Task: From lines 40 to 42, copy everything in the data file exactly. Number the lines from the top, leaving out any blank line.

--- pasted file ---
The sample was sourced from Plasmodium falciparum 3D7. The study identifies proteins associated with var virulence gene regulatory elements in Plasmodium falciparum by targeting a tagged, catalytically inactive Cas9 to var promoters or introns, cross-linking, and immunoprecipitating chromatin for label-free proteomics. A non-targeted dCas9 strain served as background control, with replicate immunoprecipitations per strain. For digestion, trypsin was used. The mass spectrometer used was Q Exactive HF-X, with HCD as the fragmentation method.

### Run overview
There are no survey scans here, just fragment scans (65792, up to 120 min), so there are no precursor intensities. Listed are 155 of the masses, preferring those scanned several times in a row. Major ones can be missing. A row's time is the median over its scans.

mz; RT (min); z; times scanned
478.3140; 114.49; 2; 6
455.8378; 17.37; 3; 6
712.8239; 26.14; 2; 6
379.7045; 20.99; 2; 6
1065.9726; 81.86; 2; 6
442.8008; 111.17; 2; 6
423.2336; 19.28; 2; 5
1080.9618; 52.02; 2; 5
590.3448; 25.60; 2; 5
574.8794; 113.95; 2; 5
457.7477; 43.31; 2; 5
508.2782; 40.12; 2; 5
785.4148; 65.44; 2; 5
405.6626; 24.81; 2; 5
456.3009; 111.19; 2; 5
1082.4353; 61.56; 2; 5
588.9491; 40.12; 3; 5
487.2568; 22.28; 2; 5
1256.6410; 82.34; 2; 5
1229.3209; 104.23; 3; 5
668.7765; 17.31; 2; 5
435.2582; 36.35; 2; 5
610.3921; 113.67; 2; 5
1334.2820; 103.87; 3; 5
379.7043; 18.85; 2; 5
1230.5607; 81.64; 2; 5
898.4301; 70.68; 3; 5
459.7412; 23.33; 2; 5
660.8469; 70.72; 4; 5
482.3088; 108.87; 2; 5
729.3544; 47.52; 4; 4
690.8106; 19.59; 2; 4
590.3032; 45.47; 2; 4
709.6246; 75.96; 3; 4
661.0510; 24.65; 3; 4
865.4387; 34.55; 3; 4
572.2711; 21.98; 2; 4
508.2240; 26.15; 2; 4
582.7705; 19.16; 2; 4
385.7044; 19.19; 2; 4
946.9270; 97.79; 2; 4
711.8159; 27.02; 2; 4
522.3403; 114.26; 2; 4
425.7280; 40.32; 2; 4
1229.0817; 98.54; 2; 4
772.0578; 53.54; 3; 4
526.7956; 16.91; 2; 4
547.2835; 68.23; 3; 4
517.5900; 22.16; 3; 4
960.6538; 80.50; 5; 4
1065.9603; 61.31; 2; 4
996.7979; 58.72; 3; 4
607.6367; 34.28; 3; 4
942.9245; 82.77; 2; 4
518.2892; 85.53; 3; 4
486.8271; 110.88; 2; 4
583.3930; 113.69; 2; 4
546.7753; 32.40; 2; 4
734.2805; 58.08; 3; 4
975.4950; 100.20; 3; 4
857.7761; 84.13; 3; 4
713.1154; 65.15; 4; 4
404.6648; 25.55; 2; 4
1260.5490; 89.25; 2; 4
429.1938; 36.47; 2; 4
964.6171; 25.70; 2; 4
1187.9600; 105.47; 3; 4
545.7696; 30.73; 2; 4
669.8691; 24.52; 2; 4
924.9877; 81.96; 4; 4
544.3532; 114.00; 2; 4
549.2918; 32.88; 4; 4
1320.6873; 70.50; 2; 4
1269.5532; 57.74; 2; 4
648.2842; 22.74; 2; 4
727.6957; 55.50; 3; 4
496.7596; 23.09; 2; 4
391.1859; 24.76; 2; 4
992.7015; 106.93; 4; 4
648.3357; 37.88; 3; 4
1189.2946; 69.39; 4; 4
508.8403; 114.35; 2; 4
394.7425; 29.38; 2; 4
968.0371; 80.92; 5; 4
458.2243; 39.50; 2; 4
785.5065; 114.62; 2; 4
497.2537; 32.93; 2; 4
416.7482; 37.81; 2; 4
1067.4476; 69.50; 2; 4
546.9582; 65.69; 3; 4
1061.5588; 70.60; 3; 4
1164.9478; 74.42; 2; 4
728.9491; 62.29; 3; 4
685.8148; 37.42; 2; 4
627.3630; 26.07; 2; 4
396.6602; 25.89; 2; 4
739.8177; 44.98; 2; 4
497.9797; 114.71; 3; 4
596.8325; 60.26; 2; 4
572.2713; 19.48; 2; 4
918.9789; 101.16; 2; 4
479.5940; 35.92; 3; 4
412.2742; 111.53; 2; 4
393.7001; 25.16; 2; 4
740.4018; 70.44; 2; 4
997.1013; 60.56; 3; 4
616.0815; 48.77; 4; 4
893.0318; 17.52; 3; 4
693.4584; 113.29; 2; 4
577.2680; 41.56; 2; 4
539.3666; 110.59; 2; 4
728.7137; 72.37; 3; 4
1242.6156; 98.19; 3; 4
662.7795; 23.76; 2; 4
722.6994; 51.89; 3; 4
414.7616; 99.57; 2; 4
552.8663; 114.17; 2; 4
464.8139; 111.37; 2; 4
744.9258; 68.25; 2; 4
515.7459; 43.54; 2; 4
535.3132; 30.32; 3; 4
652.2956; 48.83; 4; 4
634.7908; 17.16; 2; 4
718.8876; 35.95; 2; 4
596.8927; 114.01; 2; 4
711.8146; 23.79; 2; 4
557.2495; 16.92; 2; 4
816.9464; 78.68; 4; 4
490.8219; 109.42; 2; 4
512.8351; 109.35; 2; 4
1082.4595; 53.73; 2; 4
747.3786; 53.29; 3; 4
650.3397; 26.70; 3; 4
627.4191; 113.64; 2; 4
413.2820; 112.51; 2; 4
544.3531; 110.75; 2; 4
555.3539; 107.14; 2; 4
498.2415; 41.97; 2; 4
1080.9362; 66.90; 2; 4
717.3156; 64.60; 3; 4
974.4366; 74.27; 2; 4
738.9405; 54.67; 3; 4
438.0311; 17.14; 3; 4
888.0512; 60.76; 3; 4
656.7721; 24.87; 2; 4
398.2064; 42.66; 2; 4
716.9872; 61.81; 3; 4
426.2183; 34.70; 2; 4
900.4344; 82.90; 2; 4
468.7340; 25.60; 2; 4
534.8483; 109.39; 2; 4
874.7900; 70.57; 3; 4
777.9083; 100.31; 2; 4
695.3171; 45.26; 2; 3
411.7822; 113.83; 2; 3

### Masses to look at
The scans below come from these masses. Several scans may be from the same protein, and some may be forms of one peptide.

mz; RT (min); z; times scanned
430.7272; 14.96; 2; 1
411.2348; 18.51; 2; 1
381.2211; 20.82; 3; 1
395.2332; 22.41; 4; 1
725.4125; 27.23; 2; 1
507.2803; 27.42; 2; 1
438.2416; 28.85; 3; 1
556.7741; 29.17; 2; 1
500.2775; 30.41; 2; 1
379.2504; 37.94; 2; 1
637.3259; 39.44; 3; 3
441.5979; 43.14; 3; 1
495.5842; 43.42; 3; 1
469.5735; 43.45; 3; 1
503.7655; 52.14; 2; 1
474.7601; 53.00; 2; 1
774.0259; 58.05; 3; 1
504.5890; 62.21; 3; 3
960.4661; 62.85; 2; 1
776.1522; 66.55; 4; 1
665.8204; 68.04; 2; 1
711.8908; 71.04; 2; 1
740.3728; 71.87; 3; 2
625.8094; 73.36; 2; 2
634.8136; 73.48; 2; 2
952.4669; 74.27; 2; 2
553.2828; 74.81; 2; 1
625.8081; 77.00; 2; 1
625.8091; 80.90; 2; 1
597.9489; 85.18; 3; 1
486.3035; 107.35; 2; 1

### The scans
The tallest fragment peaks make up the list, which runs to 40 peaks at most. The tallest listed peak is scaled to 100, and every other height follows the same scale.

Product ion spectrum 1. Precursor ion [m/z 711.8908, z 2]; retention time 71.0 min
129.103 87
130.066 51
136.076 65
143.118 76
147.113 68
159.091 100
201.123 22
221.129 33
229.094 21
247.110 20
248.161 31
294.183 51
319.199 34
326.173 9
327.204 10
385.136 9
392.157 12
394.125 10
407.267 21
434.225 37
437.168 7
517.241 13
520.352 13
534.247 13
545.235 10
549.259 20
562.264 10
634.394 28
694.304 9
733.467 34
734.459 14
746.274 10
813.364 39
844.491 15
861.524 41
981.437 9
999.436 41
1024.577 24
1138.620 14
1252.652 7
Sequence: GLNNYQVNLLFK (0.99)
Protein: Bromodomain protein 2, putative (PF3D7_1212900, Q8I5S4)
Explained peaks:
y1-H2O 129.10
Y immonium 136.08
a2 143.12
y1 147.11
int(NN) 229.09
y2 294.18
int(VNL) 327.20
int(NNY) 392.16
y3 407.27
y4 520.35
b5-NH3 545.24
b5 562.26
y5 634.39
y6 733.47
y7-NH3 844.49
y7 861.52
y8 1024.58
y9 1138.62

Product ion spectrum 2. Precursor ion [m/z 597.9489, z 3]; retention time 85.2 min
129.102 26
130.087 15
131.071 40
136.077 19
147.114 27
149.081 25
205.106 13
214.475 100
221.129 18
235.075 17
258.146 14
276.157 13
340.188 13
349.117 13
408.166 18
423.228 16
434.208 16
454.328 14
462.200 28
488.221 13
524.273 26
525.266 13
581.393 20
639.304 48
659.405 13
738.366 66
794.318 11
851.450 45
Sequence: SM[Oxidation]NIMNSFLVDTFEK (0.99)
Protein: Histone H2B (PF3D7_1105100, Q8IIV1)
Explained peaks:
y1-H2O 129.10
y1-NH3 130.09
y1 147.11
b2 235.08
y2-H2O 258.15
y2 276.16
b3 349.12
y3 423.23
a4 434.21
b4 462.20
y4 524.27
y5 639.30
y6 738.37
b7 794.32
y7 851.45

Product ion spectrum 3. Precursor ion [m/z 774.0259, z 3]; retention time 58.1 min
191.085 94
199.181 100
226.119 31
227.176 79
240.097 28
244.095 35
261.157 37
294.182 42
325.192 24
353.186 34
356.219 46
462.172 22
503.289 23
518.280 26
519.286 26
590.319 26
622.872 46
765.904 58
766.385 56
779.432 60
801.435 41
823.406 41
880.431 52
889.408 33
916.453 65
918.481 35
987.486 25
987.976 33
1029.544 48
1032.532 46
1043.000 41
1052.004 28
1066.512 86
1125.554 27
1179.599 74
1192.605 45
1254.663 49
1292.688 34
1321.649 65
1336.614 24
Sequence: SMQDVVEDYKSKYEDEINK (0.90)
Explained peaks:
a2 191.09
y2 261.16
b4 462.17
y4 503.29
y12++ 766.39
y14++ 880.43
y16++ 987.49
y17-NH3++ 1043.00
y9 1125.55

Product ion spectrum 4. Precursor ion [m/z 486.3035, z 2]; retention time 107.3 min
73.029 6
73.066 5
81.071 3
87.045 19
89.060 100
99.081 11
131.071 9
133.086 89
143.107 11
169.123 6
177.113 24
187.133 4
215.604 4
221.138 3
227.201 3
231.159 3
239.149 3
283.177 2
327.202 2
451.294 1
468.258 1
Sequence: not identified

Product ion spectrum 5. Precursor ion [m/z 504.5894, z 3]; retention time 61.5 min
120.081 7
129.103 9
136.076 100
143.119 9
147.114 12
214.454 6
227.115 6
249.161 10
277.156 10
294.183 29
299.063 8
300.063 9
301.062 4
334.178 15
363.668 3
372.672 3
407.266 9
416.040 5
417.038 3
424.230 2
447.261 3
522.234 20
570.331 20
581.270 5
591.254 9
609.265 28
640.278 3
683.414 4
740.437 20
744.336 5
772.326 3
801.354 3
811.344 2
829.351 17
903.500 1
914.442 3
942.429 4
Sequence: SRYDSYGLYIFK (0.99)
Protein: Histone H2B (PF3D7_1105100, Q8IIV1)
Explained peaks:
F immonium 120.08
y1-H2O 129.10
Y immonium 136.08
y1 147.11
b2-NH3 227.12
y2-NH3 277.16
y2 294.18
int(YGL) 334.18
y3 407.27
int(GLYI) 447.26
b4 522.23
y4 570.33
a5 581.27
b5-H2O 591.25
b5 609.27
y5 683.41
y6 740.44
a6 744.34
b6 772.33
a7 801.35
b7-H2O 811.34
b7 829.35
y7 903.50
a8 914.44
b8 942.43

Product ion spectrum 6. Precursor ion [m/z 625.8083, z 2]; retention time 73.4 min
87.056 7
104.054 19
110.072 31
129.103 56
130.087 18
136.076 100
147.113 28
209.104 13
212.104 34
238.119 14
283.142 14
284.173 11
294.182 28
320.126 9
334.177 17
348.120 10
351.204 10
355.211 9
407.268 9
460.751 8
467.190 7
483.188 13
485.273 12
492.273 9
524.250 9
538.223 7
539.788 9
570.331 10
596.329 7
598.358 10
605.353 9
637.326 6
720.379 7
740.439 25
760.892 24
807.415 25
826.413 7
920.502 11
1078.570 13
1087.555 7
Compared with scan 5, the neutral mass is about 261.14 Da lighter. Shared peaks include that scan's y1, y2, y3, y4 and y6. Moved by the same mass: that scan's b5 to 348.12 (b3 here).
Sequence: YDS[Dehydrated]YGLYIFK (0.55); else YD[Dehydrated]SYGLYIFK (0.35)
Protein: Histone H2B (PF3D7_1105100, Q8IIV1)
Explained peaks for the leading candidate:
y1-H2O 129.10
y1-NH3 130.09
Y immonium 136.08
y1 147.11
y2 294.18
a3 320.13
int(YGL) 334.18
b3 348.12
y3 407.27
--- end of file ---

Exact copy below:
865.4387; 34.55; 3; 4
572.2711; 21.98; 2; 4
508.2240; 26.15; 2; 4